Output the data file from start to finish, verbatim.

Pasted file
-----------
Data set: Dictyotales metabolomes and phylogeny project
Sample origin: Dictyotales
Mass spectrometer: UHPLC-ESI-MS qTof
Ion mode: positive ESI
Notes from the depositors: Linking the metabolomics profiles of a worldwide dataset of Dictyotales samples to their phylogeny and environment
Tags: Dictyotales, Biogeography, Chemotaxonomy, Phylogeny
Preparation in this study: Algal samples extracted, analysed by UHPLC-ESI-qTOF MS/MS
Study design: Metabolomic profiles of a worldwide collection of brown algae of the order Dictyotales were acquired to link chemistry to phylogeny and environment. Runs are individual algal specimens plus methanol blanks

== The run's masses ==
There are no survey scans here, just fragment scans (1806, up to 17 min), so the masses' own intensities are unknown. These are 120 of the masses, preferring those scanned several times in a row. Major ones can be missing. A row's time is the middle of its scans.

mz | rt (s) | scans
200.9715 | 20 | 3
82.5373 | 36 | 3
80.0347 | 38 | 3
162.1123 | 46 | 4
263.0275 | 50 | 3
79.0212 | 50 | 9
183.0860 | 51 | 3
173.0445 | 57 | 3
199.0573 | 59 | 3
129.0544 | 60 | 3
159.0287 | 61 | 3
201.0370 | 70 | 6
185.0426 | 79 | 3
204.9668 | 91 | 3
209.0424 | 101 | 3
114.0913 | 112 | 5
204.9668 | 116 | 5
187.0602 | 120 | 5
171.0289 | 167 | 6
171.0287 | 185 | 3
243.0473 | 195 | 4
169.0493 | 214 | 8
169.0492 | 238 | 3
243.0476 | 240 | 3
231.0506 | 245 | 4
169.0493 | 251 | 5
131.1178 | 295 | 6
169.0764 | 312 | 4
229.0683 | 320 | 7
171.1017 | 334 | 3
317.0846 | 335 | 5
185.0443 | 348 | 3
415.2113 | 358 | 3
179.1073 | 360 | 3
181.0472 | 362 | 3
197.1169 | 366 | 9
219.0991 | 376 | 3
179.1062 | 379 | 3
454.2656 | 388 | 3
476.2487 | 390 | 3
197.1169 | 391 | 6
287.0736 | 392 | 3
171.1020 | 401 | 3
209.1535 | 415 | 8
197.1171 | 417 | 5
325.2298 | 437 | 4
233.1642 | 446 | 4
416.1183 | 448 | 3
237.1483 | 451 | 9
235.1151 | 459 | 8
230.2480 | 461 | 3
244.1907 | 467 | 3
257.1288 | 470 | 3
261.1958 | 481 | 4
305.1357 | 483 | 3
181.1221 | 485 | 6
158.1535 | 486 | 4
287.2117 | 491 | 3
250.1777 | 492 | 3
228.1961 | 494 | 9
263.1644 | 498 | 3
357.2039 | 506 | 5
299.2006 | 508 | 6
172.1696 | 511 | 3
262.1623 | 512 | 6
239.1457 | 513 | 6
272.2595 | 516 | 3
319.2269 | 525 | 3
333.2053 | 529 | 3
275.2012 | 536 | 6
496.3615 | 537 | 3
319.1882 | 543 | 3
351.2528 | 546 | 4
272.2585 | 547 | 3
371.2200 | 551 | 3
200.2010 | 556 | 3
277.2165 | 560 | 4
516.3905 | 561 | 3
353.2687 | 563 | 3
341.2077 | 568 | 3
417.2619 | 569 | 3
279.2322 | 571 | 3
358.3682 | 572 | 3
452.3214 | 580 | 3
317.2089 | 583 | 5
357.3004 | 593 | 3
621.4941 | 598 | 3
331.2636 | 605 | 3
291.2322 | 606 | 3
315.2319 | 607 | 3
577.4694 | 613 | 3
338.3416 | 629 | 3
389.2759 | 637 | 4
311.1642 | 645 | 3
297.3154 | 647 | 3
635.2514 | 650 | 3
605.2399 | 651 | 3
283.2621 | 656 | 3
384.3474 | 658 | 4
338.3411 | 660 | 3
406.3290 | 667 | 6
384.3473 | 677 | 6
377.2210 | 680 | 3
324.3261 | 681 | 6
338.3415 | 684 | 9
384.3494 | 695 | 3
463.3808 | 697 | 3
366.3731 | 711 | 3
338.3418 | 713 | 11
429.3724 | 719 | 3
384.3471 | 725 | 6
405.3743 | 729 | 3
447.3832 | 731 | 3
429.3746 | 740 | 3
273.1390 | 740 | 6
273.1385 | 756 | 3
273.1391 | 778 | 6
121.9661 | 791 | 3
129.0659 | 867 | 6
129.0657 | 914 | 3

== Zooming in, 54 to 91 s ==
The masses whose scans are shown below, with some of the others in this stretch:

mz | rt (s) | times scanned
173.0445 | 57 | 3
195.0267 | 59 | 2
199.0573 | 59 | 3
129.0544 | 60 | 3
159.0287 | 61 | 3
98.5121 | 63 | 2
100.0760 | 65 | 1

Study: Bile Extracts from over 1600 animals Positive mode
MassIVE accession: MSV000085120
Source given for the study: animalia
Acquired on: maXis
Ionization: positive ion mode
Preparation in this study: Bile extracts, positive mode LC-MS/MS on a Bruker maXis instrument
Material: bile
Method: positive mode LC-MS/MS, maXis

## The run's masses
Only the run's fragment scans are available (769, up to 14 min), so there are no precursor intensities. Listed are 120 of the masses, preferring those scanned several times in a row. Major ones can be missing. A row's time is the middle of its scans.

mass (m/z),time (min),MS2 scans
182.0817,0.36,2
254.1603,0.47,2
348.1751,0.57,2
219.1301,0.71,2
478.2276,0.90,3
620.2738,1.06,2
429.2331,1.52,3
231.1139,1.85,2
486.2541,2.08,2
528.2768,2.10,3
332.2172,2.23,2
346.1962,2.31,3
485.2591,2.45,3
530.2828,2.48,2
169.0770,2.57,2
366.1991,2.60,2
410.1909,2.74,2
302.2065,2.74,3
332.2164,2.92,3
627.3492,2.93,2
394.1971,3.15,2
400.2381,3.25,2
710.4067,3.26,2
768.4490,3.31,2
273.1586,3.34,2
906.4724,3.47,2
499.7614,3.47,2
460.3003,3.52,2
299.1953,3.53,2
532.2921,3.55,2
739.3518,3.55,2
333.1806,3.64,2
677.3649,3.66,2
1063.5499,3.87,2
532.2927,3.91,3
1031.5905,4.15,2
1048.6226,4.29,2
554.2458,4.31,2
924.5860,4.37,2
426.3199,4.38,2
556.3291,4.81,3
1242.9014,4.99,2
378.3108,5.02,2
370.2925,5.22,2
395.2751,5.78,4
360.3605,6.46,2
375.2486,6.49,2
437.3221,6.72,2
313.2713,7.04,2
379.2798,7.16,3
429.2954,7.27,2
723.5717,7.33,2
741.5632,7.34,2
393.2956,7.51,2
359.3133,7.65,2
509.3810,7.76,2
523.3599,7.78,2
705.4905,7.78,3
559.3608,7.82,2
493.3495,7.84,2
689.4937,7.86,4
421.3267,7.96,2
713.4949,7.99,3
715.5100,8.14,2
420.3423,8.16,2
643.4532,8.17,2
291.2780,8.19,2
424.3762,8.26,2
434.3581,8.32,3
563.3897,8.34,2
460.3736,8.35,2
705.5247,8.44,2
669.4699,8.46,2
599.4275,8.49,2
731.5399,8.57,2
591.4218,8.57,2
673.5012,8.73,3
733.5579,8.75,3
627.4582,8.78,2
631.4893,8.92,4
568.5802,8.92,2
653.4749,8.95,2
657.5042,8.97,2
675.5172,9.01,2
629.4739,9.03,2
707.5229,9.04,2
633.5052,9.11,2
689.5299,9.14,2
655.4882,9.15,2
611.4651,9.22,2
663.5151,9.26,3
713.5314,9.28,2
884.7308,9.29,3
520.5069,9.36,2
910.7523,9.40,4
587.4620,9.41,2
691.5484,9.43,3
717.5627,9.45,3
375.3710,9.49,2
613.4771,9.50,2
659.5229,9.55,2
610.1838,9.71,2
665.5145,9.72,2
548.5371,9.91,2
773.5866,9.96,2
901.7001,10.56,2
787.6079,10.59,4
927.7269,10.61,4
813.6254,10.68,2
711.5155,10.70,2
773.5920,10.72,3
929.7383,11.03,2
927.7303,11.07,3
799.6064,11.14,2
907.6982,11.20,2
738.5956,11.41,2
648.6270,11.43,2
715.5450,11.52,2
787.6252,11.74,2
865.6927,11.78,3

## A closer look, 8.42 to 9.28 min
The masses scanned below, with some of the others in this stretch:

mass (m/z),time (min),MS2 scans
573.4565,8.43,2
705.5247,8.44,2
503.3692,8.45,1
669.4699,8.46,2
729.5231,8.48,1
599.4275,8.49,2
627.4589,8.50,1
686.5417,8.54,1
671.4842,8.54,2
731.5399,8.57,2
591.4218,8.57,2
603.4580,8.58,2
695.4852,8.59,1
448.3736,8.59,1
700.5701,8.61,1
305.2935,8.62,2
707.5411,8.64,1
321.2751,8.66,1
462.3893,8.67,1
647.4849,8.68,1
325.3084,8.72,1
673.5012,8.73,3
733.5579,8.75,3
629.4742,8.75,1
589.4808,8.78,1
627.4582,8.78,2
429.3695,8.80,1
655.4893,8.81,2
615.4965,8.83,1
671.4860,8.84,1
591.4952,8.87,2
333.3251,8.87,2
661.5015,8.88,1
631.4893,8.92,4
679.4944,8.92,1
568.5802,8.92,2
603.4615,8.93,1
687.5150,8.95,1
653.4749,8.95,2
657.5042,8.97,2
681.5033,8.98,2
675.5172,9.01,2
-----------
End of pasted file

Data set: Dictyotales metabolomes and phylogeny project
Sample origin: Dictyotales
Mass spectrometer: UHPLC-ESI-MS qTof
Ion mode: positive ESI
Notes from the depositors: Linking the metabolomics profiles of a worldwide dataset of Dictyotales samples to their phylogeny and environment
Tags: Dictyotales, Biogeography, Chemotaxonomy, Phylogeny
Preparation in this study: Algal samples extracted, analysed by UHPLC-ESI-qTOF MS/MS
Study design: Metabolomic profiles of a worldwide collection of brown algae of the order Dictyotales were acquired to link chemistry to phylogeny and environment. Runs are individual algal specimens plus methanol blanks

== The run's masses ==
There are no survey scans here, just fragment scans (1806, up to 17 min), so the masses' own intensities are unknown. These are 120 of the masses, preferring those scanned several times in a row. Major ones can be missing. A row's time is the middle of its scans.

mz | rt (s) | scans
200.9715 | 20 | 3
82.5373 | 36 | 3
80.0347 | 38 | 3
162.1123 | 46 | 4
263.0275 | 50 | 3
79.0212 | 50 | 9
183.0860 | 51 | 3
173.0445 | 57 | 3
199.0573 | 59 | 3
129.0544 | 60 | 3
159.0287 | 61 | 3
201.0370 | 70 | 6
185.0426 | 79 | 3
204.9668 | 91 | 3
209.0424 | 101 | 3
114.0913 | 112 | 5
204.9668 | 116 | 5
187.0602 | 120 | 5
171.0289 | 167 | 6
171.0287 | 185 | 3
243.0473 | 195 | 4
169.0493 | 214 | 8
169.0492 | 238 | 3
243.0476 | 240 | 3
231.0506 | 245 | 4
169.0493 | 251 | 5
131.1178 | 295 | 6
169.0764 | 312 | 4
229.0683 | 320 | 7
171.1017 | 334 | 3
317.0846 | 335 | 5
185.0443 | 348 | 3
415.2113 | 358 | 3
179.1073 | 360 | 3
181.0472 | 362 | 3
197.1169 | 366 | 9
219.0991 | 376 | 3
179.1062 | 379 | 3
454.2656 | 388 | 3
476.2487 | 390 | 3
197.1169 | 391 | 6
287.0736 | 392 | 3
171.1020 | 401 | 3
209.1535 | 415 | 8
197.1171 | 417 | 5
325.2298 | 437 | 4
233.1642 | 446 | 4
416.1183 | 448 | 3
237.1483 | 451 | 9
235.1151 | 459 | 8
230.2480 | 461 | 3
244.1907 | 467 | 3
257.1288 | 470 | 3
261.1958 | 481 | 4
305.1357 | 483 | 3
181.1221 | 485 | 6
158.1535 | 486 | 4
287.2117 | 491 | 3
250.1777 | 492 | 3
228.1961 | 494 | 9
263.1644 | 498 | 3
357.2039 | 506 | 5
299.2006 | 508 | 6
172.1696 | 511 | 3
262.1623 | 512 | 6
239.1457 | 513 | 6
272.2595 | 516 | 3
319.2269 | 525 | 3
333.2053 | 529 | 3
275.2012 | 536 | 6
496.3615 | 537 | 3
319.1882 | 543 | 3
351.2528 | 546 | 4
272.2585 | 547 | 3
371.2200 | 551 | 3
200.2010 | 556 | 3
277.2165 | 560 | 4
516.3905 | 561 | 3
353.2687 | 563 | 3
341.2077 | 568 | 3
417.2619 | 569 | 3
279.2322 | 571 | 3
358.3682 | 572 | 3
452.3214 | 580 | 3
317.2089 | 583 | 5
357.3004 | 593 | 3
621.4941 | 598 | 3
331.2636 | 605 | 3
291.2322 | 606 | 3
315.2319 | 607 | 3
577.4694 | 613 | 3
338.3416 | 629 | 3
389.2759 | 637 | 4
311.1642 | 645 | 3
297.3154 | 647 | 3
635.2514 | 650 | 3
605.2399 | 651 | 3
283.2621 | 656 | 3
384.3474 | 658 | 4
338.3411 | 660 | 3
406.3290 | 667 | 6
384.3473 | 677 | 6
377.2210 | 680 | 3
324.3261 | 681 | 6
338.3415 | 684 | 9
384.3494 | 695 | 3
463.3808 | 697 | 3
366.3731 | 711 | 3
338.3418 | 713 | 11
429.3724 | 719 | 3
384.3471 | 725 | 6
405.3743 | 729 | 3
447.3832 | 731 | 3
429.3746 | 740 | 3
273.1390 | 740 | 6
273.1385 | 756 | 3
273.1391 | 778 | 6
121.9661 | 791 | 3
129.0659 | 867 | 6
129.0657 | 914 | 3

== Zooming in, 54 to 91 s ==
The masses whose scans are shown below, with some of the others in this stretch:

mz | rt (s) | times scanned
173.0445 | 57 | 3
195.0267 | 59 | 2
199.0573 | 59 | 3
129.0544 | 60 | 3
159.0287 | 61 | 3
98.5121 | 63 | 2
100.0760 | 65 | 1

Study: Bile Extracts from over 1600 animals Positive mode
MassIVE accession: MSV000085120
Source given for the study: animalia
Acquired on: maXis
Ionization: positive ion mode
Preparation in this study: Bile extracts, positive mode LC-MS/MS on a Bruker maXis instrument
Material: bile
Method: positive mode LC-MS/MS, maXis

## The run's masses
Only the run's fragment scans are available (769, up to 14 min), so there are no precursor intensities. Listed are 120 of the masses, preferring those scanned several times in a row. Major ones can be missing. A row's time is the middle of its scans.

mass (m/z),time (min),MS2 scans
182.0817,0.36,2
254.1603,0.47,2
348.1751,0.57,2
219.1301,0.71,2
478.2276,0.90,3
620.2738,1.06,2
429.2331,1.52,3
231.1139,1.85,2
486.2541,2.08,2
528.2768,2.10,3
332.2172,2.23,2
346.1962,2.31,3
485.2591,2.45,3
530.2828,2.48,2
169.0770,2.57,2
366.1991,2.60,2
410.1909,2.74,2
302.2065,2.74,3
332.2164,2.92,3
627.3492,2.93,2
394.1971,3.15,2
400.2381,3.25,2
710.4067,3.26,2
768.4490,3.31,2
273.1586,3.34,2
906.4724,3.47,2
499.7614,3.47,2
460.3003,3.52,2
299.1953,3.53,2
532.2921,3.55,2
739.3518,3.55,2
333.1806,3.64,2
677.3649,3.66,2
1063.5499,3.87,2
532.2927,3.91,3
1031.5905,4.15,2
1048.6226,4.29,2
554.2458,4.31,2
924.5860,4.37,2
426.3199,4.38,2
556.3291,4.81,3
1242.9014,4.99,2
378.3108,5.02,2
370.2925,5.22,2
395.2751,5.78,4
360.3605,6.46,2
375.2486,6.49,2
437.3221,6.72,2
313.2713,7.04,2
379.2798,7.16,3
429.2954,7.27,2
723.5717,7.33,2
741.5632,7.34,2
393.2956,7.51,2
359.3133,7.65,2
509.3810,7.76,2
523.3599,7.78,2
705.4905,7.78,3
559.3608,7.82,2
493.3495,7.84,2
689.4937,7.86,4
421.3267,7.96,2
713.4949,7.99,3
715.5100,8.14,2
420.3423,8.16,2
643.4532,8.17,2
291.2780,8.19,2
424.3762,8.26,2
434.3581,8.32,3
563.3897,8.34,2
460.3736,8.35,2
705.5247,8.44,2
669.4699,8.46,2
599.4275,8.49,2
731.5399,8.57,2
591.4218,8.57,2
673.5012,8.73,3
733.5579,8.75,3
627.4582,8.78,2
631.4893,8.92,4
568.5802,8.92,2
653.4749,8.95,2
657.5042,8.97,2
675.5172,9.01,2
629.4739,9.03,2
707.5229,9.04,2
633.5052,9.11,2
689.5299,9.14,2
655.4882,9.15,2
611.4651,9.22,2
663.5151,9.26,3
713.5314,9.28,2
884.7308,9.29,3
520.5069,9.36,2
910.7523,9.40,4
587.4620,9.41,2
691.5484,9.43,3
717.5627,9.45,3
375.3710,9.49,2
613.4771,9.50,2
659.5229,9.55,2
610.1838,9.71,2
665.5145,9.72,2
548.5371,9.91,2
773.5866,9.96,2
901.7001,10.56,2
787.6079,10.59,4
927.7269,10.61,4
813.6254,10.68,2
711.5155,10.70,2
773.5920,10.72,3
929.7383,11.03,2
927.7303,11.07,3
799.6064,11.14,2
907.6982,11.20,2
738.5956,11.41,2
648.6270,11.43,2
715.5450,11.52,2
787.6252,11.74,2
865.6927,11.78,3

## A closer look, 8.42 to 9.28 min
The masses scanned below, with some of the others in this stretch:

mass (m/z),time (min),MS2 scans
573.4565,8.43,2
705.5247,8.44,2
503.3692,8.45,1
669.4699,8.46,2
729.5231,8.48,1
599.4275,8.49,2
627.4589,8.50,1
686.5417,8.54,1
671.4842,8.54,2
731.5399,8.57,2
591.4218,8.57,2
603.4580,8.58,2
695.4852,8.59,1
448.3736,8.59,1
700.5701,8.61,1
305.2935,8.62,2
707.5411,8.64,1
321.2751,8.66,1
462.3893,8.67,1
647.4849,8.68,1
325.3084,8.72,1
673.5012,8.73,3
733.5579,8.75,3
629.4742,8.75,1
589.4808,8.78,1
627.4582,8.78,2
429.3695,8.80,1
655.4893,8.81,2
615.4965,8.83,1
671.4860,8.84,1
591.4952,8.87,2
333.3251,8.87,2
661.5015,8.88,1
631.4893,8.92,4
679.4944,8.92,1
568.5802,8.92,2
603.4615,8.93,1
687.5150,8.95,1
653.4749,8.95,2
657.5042,8.97,2
681.5033,8.98,2
675.5172,9.01,2